So what irritated me? That very trial I wept through at 14. Admittedly, I was teary-eyed this time, too, but I was also bugged. I was bugged by Tom Robinson, I was bugged by the black audience standing when Atticus passes by, and I was bugged by Atticus himself.

But you cannot fault him. Atticus’s speech to the jury is among the most truthful, moving appeals for justice ever written. So it’s not him, it’s Lee. Because, come on: why must every single black person in this book be a saint? Why must their houses be “neat and snug with pale blue smoke rising from the chimneys”? You almost expect Snow White to come chirruping out. Why must Tom Robinson be kind and handsome, beloved husband, responsible father and crippled before he’s considered worthy of innocence?

Of course, Lee doesn’t say this explicitly, but read with the slightest tilt of perspective, and you know she baulked at the idea of having a tippling, gambling black man, even a faintly unpleasant black man, be falsely accused by white people. And this refusal, such framing, is almost as harmful as the inequality it seeks to expose.

Back in Charleston, the white man who killed nine black men and women told his victims, “You rape our women and you’re taking over our country. And you have to go.” His name is Dylann Roof, and you could use the very words Scout uses for Bob Ewell to describe him: “All… that made him better than his nearest neighbours was that… his skin was white”.

Little has changed since those lines were written. Ewell and Roof — both terrified by the idea of black blood co-mingling with white, of the one thing that makes them feel superior, their pasty complexions, getting pigmented away — strut about viciously. And their targets? Lee’s black characters and Charleston’s black citizens are noble, not angry. After the killings, Charleston’s black community publicly forgave Roof. A dissenting black voice calls this “a reflection of our need to be accepted, to prove that we are better than y’all think…” After all, you don’t see white people going around forgiving Osama, do you?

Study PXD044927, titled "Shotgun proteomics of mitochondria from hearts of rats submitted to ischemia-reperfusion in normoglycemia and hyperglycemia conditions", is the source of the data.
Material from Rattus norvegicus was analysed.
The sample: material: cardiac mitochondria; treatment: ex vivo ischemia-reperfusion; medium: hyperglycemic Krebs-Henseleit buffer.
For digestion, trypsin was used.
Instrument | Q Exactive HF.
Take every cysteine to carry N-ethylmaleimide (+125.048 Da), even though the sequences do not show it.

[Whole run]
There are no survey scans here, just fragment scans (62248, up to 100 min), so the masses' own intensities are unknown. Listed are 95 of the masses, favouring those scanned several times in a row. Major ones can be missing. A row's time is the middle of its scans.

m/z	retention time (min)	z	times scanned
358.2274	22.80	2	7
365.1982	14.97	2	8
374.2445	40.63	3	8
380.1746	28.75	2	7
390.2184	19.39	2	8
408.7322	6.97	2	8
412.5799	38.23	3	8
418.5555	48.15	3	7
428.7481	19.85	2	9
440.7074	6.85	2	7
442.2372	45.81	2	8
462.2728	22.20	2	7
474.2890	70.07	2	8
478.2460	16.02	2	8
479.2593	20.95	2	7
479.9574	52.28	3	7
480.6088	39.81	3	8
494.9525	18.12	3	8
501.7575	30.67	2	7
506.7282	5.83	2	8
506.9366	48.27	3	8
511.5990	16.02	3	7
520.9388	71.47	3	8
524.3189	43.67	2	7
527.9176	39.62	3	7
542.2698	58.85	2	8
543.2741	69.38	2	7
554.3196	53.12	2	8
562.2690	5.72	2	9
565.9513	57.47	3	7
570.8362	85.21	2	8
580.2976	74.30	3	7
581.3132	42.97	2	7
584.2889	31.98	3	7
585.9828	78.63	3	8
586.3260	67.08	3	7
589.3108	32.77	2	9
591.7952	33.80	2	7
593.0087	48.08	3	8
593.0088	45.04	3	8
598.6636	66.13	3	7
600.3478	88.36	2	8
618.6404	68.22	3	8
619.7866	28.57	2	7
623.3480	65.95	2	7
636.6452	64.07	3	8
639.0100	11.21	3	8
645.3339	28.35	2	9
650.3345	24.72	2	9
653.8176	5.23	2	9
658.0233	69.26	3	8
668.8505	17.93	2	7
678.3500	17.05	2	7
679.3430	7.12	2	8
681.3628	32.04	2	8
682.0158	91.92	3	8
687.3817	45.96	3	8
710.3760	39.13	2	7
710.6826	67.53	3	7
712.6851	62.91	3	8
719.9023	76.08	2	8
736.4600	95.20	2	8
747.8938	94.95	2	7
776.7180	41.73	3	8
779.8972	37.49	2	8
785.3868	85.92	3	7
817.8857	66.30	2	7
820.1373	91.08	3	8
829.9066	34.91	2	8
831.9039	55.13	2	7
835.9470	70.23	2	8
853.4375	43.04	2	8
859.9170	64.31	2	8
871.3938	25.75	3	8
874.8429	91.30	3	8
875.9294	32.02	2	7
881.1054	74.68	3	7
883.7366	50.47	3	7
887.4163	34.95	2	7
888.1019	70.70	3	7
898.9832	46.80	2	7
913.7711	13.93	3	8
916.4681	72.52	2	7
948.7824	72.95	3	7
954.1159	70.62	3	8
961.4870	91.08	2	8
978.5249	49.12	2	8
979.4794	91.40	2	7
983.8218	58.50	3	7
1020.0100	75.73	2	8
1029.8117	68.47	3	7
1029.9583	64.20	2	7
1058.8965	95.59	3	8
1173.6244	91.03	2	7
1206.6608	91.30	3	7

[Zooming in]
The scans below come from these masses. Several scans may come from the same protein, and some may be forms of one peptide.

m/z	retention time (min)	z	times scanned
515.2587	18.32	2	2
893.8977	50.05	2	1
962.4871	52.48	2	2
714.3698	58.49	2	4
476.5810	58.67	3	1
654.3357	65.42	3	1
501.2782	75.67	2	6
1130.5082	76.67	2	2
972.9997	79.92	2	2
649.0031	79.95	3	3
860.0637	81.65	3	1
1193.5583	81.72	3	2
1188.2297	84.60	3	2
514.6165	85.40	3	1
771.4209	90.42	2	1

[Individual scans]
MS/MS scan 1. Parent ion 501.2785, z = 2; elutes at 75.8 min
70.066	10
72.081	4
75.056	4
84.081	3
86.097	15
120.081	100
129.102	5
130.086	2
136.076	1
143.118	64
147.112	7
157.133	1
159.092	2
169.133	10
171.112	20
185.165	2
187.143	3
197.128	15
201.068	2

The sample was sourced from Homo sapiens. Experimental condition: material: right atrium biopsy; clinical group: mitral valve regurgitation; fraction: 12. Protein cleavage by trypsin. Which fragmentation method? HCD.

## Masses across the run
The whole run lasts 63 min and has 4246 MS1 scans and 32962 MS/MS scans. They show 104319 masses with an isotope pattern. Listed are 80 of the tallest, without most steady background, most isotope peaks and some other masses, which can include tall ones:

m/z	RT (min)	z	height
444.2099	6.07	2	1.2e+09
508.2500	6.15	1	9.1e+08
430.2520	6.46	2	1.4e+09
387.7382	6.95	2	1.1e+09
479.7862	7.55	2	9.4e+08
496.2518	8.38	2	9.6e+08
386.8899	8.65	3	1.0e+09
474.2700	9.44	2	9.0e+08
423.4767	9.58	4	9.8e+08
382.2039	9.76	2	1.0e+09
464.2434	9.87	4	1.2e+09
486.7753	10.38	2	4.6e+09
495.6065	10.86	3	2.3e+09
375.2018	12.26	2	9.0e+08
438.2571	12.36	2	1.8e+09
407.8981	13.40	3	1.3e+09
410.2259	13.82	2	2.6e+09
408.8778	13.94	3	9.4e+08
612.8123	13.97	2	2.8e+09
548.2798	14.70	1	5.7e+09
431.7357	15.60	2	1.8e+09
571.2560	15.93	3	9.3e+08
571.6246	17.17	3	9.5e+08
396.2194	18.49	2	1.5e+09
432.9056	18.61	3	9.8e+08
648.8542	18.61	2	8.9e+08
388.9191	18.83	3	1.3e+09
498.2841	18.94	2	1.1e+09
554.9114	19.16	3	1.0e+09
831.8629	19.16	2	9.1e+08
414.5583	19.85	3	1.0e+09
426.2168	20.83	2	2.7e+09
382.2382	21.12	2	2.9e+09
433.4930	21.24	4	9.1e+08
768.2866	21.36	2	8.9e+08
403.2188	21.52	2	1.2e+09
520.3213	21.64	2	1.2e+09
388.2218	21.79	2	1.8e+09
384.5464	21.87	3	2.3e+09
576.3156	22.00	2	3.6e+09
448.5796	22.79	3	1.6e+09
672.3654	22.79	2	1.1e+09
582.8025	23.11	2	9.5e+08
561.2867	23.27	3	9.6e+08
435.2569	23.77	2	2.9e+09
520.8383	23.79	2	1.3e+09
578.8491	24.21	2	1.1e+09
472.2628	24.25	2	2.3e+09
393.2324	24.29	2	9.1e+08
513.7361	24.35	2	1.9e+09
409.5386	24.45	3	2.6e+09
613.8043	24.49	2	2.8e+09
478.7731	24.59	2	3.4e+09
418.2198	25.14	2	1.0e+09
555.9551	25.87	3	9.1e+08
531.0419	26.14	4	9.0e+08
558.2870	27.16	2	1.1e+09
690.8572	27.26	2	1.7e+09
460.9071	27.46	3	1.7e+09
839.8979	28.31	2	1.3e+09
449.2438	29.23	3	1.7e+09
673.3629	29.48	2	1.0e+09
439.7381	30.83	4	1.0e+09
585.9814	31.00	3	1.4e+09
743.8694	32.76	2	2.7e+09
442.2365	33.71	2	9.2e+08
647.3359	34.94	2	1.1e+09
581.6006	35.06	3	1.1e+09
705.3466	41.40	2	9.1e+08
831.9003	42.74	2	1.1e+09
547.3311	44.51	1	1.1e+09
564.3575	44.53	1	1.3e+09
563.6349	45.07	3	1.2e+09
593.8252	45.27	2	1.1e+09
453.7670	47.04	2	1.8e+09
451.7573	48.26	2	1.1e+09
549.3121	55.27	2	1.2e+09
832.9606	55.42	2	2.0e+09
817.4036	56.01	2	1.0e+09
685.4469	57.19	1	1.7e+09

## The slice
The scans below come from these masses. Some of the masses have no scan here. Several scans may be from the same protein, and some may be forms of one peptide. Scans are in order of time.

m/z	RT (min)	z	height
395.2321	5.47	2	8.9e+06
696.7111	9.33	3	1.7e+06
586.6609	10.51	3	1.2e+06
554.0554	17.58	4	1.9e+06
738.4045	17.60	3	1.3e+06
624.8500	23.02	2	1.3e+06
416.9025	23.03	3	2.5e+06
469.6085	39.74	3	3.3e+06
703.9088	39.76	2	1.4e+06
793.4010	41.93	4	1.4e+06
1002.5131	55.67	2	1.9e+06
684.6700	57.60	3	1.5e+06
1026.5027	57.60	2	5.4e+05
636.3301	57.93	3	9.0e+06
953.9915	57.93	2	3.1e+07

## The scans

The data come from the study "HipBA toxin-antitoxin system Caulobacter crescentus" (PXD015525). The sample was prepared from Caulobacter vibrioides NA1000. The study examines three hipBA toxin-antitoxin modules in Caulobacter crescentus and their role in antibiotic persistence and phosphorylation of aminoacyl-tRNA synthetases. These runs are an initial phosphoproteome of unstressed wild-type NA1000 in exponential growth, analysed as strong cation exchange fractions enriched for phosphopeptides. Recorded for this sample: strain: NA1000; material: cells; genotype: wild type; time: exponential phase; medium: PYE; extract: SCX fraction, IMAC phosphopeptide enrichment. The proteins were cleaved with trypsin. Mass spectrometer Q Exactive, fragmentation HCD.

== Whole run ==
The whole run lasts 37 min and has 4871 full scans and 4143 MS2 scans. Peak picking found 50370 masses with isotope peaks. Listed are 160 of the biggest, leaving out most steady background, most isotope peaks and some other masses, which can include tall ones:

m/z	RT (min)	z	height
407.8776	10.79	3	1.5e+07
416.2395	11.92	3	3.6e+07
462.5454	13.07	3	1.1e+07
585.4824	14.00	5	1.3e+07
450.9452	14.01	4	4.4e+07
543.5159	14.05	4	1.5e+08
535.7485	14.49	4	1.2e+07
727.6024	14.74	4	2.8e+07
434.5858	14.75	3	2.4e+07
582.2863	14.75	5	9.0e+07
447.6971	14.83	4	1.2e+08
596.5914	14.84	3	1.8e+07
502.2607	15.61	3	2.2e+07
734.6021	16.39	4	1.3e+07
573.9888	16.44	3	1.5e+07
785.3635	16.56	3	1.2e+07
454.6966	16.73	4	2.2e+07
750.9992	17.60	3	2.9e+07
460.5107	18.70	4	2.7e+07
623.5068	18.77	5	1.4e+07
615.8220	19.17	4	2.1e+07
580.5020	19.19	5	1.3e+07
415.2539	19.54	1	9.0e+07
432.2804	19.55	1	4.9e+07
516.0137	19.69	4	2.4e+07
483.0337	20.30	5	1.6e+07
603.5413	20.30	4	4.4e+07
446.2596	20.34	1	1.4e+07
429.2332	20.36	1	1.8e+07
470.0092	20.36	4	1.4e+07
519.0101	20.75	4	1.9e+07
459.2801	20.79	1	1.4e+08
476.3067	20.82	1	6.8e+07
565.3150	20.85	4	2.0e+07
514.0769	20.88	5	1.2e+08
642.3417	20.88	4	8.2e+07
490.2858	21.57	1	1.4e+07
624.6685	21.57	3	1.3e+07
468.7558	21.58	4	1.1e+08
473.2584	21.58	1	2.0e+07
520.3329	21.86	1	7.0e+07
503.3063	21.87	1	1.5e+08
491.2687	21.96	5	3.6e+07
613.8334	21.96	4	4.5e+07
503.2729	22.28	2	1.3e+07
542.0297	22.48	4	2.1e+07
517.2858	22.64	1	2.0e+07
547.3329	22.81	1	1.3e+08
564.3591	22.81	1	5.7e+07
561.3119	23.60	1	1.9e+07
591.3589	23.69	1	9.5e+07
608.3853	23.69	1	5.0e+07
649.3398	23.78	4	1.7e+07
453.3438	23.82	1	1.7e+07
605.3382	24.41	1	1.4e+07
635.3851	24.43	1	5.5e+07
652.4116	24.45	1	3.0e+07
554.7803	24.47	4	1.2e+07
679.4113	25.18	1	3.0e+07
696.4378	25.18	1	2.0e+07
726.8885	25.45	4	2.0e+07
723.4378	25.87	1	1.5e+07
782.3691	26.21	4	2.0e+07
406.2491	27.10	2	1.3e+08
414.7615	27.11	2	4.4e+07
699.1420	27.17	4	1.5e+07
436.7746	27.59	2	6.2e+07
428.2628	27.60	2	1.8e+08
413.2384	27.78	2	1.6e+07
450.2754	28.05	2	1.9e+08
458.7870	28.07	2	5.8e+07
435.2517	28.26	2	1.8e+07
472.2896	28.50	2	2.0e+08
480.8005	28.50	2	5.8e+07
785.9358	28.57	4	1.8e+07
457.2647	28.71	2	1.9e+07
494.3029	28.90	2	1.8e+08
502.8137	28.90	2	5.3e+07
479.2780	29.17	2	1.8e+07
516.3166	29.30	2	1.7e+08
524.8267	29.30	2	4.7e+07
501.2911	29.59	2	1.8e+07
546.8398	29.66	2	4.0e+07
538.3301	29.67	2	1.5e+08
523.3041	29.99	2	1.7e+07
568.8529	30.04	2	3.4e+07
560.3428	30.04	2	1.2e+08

You don’t see us forgiving Ajmal Kasab; though wouldn’t it be nice if Muslims just forgot about Gujarat? Here, as much as anywhere else in the world, it is the weak who must prove themselves unsullied to their oppressors. Anyone not upper-caste Hindu must vaunt credentials (secular, liberal, nationalist, vegetarian) before citing discrimination; a woman must be virginal before alleging rape.

As Atticus says, tired and briefly bitter after Tom’s conviction, “They’ve done it before and they did it tonight and they’ll do it again and when they do it — seems that only children weep”. In a more hopeful moment he might have added, it’s the tears we cry as children that transform us; only as children do we feel the profound frustration against injustice that Lee evokes so viscerally well. And perhaps, these tears will save us, as adults, from washing away our sins.

Parvati Sharma is the author of The Dead Camel and Other Stories of Love and Close to Home

The story appeared in print with the headline The Mockingbird Sings Again